I have always thought that someday in the second millennium I will be lying on the beach somewhere in the world where the sun creeps over its blue sky. In its first 20 years, I’ll be slackened and relaxed sipping my coffee while half-naked browny- reddish swimmers are bustling around. Neat robots are serving us all; they are moving around and the giggling sound of their clutched metallic joints dingle in our ears. We are all laughing rejoicing the kind of luxurious effortless life that let us all sway, here, anywhere in the world, like an almond leaf falling from the limb of her mother tree. In the following 20 or thirty years, I’ll probably be packing my suitcase for the next shuttle to Mars where my granddaughter lives there with her family. Well, until then I should get accustomed to the ethereal ventilation-system tenaciously developed by governments to match the lack of oxygen over there far above the glittering stars. For the next and next years, I’ve never even bothered myself thinking about, of days that I will not see their light or breathe their silvery gentle breeze. Tentatively, I will feel satisfied that I’ve been lucky enough to live on a verge of a tipping-point epoch in the human history, to witness this tremendous transition from the remnants of the classics of humankind to that of an avant- grade. How lucky we are; we are the verge-generation, with a foot striding in and the other is out.
2010: A morning sends a kiss to the sleeping world awakening the little sparrows to find a new shelter, the trees are not breathing well. I do not want to wake up but nobody asks me what I want. The earth is suffocating pleading deliverance. There is a black swirl piercing the horizon; as if it were cutting the world into two bloody- edged pieces. I told you before I didn’t want to wake up hearing our mother-nature screaming: I can’t breathe.
2020: Probably flights to Mars are postponed, they say there is a bug annoying the greedy monstrous heads of the world. I do not want to wake up too until this nightmare renounces by itself. A worthwhile manoeuvre. I see now people look like astronauts or passengers for the new flight; each is wearing a white suit, considerably large one with a yellow tube penetrating a big gauzy helmet. Presumably it is a trendy costume to avian passengers. Hold on! I said to myself in panic, they can’t breathe!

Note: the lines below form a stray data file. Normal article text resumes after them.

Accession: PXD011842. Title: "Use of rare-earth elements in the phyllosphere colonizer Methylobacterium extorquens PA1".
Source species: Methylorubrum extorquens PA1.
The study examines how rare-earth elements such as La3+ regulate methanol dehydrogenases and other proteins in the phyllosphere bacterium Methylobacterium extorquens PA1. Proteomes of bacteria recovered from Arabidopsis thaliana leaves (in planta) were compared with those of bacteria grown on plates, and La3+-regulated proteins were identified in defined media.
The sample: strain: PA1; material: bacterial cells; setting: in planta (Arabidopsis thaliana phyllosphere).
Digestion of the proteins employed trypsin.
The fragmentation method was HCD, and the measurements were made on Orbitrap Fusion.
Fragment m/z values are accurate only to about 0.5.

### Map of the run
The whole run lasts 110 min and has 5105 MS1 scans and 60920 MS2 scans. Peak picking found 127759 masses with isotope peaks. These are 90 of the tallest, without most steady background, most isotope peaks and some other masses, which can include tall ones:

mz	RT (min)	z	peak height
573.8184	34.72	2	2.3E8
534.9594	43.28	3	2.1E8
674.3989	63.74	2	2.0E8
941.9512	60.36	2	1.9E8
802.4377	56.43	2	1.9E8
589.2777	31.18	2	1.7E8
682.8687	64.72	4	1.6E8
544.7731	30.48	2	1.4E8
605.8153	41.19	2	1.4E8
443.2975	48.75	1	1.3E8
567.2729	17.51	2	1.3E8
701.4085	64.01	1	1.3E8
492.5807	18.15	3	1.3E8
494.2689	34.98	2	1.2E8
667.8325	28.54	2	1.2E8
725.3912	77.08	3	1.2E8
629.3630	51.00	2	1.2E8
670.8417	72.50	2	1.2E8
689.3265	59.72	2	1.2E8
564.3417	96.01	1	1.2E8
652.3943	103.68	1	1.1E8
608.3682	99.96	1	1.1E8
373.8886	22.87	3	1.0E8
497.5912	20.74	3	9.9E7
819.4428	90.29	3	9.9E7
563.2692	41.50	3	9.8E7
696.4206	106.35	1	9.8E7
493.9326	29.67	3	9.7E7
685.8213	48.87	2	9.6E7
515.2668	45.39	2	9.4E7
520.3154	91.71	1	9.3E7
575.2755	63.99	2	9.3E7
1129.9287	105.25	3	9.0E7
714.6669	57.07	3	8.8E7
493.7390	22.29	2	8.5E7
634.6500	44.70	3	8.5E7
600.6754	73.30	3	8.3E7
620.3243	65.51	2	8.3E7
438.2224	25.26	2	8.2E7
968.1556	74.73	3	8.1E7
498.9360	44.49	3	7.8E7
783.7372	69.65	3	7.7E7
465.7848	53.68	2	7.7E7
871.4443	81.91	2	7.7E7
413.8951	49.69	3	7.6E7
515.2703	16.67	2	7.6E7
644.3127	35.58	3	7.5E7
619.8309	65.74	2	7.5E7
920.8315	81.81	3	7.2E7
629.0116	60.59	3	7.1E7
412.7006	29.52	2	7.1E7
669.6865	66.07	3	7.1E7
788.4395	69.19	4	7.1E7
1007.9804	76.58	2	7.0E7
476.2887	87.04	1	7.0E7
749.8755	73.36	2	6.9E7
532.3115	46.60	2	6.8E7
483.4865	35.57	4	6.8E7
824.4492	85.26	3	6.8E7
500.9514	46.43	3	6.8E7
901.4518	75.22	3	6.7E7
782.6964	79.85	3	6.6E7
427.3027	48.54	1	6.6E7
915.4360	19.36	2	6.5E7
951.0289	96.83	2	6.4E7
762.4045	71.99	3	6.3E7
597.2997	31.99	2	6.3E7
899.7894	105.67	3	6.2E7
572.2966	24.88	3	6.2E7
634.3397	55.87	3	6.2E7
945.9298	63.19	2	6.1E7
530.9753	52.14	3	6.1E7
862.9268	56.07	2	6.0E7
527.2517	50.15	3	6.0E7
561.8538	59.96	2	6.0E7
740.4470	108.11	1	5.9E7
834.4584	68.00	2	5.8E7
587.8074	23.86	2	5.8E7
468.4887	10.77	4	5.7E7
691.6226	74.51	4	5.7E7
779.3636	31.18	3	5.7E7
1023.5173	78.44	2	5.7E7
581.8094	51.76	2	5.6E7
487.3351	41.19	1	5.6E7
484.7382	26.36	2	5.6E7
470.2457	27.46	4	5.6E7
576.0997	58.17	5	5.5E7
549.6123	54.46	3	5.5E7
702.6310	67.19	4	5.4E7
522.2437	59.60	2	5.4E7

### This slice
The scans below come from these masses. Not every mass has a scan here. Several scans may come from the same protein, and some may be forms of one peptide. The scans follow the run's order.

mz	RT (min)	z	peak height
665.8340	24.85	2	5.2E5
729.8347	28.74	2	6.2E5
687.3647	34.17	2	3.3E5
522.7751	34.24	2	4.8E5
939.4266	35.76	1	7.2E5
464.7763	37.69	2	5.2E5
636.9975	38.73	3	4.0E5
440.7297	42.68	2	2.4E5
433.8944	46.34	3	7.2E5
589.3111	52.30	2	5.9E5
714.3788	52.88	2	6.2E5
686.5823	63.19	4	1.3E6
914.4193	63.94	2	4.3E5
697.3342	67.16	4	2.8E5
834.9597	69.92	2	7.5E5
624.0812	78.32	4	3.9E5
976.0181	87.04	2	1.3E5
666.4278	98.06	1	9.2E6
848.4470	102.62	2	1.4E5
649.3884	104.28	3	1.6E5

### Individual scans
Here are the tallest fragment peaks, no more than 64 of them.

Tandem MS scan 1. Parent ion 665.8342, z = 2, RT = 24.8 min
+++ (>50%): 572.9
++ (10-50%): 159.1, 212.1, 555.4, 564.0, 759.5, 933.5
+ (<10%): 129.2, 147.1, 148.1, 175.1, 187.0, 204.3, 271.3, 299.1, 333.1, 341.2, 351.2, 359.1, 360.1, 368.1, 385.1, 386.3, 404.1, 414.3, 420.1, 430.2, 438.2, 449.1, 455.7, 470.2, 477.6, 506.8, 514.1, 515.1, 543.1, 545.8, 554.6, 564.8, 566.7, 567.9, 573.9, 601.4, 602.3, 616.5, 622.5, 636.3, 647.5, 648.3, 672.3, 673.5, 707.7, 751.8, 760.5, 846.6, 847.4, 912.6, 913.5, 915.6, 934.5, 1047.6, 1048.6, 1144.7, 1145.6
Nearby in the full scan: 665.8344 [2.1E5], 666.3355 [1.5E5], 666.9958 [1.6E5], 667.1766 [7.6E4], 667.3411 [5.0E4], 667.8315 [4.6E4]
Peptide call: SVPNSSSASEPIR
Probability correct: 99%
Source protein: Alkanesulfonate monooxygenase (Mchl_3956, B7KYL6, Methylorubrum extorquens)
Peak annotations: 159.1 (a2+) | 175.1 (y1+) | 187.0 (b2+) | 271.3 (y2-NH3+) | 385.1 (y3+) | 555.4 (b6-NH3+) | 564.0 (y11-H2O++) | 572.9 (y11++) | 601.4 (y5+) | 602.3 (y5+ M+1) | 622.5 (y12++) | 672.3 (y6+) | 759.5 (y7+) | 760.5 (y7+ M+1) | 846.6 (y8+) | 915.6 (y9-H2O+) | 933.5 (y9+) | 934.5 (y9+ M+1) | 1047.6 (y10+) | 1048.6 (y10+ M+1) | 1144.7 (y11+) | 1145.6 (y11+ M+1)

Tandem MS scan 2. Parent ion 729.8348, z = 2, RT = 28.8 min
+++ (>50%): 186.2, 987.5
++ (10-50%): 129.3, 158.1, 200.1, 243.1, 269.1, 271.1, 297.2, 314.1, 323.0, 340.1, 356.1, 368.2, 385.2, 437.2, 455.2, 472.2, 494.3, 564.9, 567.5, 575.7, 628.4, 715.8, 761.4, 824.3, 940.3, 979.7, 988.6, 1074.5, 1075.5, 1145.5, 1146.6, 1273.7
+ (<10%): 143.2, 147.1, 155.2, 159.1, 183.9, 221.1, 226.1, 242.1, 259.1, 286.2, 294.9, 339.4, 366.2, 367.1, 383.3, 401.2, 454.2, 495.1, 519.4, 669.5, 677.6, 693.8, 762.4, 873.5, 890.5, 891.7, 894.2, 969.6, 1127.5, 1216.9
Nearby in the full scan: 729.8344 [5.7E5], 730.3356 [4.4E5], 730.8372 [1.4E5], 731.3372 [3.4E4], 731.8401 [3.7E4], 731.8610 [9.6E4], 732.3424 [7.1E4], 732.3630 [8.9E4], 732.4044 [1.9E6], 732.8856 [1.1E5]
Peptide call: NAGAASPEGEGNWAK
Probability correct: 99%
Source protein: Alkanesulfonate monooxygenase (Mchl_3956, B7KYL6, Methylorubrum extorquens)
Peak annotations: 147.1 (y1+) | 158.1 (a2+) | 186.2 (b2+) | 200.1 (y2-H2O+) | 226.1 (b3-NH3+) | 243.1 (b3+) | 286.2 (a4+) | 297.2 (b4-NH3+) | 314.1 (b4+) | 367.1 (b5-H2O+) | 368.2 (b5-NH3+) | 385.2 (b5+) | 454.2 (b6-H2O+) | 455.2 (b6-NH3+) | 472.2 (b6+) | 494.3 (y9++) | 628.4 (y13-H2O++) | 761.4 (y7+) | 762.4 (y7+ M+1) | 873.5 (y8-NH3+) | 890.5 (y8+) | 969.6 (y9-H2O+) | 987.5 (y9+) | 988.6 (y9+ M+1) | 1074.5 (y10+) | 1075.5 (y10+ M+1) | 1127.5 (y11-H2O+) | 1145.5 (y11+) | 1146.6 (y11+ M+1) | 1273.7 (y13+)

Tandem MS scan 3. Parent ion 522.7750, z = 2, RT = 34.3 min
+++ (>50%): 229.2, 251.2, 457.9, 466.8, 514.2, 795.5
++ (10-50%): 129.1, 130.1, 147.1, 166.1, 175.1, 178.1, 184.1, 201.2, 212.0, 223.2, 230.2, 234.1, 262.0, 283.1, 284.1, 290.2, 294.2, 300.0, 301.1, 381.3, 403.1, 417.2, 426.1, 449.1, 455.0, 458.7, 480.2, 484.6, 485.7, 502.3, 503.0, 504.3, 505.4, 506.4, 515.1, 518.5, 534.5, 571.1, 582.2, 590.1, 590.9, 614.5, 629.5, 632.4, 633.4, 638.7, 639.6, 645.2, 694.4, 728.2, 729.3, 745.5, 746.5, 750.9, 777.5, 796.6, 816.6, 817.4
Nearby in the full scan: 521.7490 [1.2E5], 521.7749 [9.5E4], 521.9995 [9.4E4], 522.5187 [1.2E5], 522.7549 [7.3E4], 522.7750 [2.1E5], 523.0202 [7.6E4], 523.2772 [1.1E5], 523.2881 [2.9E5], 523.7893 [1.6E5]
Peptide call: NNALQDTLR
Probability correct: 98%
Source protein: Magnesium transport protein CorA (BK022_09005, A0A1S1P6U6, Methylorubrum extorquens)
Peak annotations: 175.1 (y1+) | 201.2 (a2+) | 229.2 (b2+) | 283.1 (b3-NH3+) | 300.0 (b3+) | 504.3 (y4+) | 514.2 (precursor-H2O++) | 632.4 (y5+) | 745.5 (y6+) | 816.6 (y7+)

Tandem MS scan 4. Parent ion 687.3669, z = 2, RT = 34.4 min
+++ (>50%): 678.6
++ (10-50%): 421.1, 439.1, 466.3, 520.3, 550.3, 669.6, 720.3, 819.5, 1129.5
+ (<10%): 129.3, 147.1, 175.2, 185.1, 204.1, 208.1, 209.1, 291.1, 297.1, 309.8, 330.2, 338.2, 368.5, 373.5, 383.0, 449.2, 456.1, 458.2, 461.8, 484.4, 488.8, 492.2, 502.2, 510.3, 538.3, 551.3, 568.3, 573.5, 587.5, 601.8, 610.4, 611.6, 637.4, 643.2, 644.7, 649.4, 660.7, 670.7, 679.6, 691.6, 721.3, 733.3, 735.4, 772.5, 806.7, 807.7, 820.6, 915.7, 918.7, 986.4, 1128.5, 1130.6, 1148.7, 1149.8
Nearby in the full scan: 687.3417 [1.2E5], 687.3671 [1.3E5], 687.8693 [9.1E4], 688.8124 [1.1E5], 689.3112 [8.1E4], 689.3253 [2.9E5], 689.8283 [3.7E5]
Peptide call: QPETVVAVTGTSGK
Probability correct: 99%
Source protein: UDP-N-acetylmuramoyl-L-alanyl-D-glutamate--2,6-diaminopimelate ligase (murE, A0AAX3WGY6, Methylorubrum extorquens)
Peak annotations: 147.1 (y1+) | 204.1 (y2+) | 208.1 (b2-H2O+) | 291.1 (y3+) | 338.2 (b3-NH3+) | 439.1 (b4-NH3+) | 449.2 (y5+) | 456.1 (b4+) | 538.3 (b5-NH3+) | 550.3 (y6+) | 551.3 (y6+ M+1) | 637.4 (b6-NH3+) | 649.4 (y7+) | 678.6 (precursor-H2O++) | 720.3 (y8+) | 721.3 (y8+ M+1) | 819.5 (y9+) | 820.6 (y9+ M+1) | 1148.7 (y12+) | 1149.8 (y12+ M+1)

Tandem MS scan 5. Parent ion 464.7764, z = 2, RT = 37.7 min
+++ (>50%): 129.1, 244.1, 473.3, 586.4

Whiteness. I am not comfortable when surrounded by such a yellowish brightness. It is pale rather than promising. A scream roars beyond vision reproachingly asks: ‘Where is your brother?’. ‘I don’t know’, I murmured spontaneously. Will I dare wake up when the world is that colourless? Will I stay hopeful when I now figure out that the world is drowned in illusion? I am devoured by the illusion of this human better-ness, greatness and self-composure whereas the fact is that we are swarming in a viral world with other viruses whose lives apparently also matter! Whoever has thought about it?
I finally have the courage to wake up. On a high-tech screen, I saw people screaming laud: “I can’t breathe”. The red tape hastened itself like a frightened snake running-away after an ambush; the news was not that unfamiliar to me. I realised that I have heard such stories and tragedies one day, at another time. I asked my 11-years daughter next to me: “Is that a historical documentary?”. Her answer was bleak, cynical and brief like a bullet: “No”. Shortly afterwards, still unbelievable of what was going on, few lines appeared on the screen beside a photo of a holy-book man, a blonde kind of them. By reading the lines, an obnoxious feeling dominated my heart, my mind went numb, then I looked away deniably. Hesitant I turned towards my daughter, I wanted to tell her you were wrong; and it is coming back again, striking again. I restrained, probably driven by my desperate willingness to let her have her own dream of a ‘better future”, or probably out of bitterness, cowardice or incapability I retreated. I had in mind lots of images of a baby-elephant that can’t breathe, of our earth groaning since it cannot breathe and of our conscience which stopped to breathe before I adjusted my place on the snug couch and gazed at the lines again. They say:
When you elect a president: When you elect a president, make sure he/she knows history When you elect a president, make sure he/she has learnt from history When you elect a president, make sure he/she is not ‘greater’ than you When you elect a president, remember that you share responsibility And that this means your voice can be heard ✿✿✿ When you elect a president, remember that lots in the world have never had the chance to make their voices heard ‘Cause their presidents are always the greatest ‘Cause their responsibility is always to follow and respect And that they want to breathe
When you elect a president remember that lots in the world Do know history and have learnt from history but, they have never had the chance to elect a president They can’t breathe They can’t eat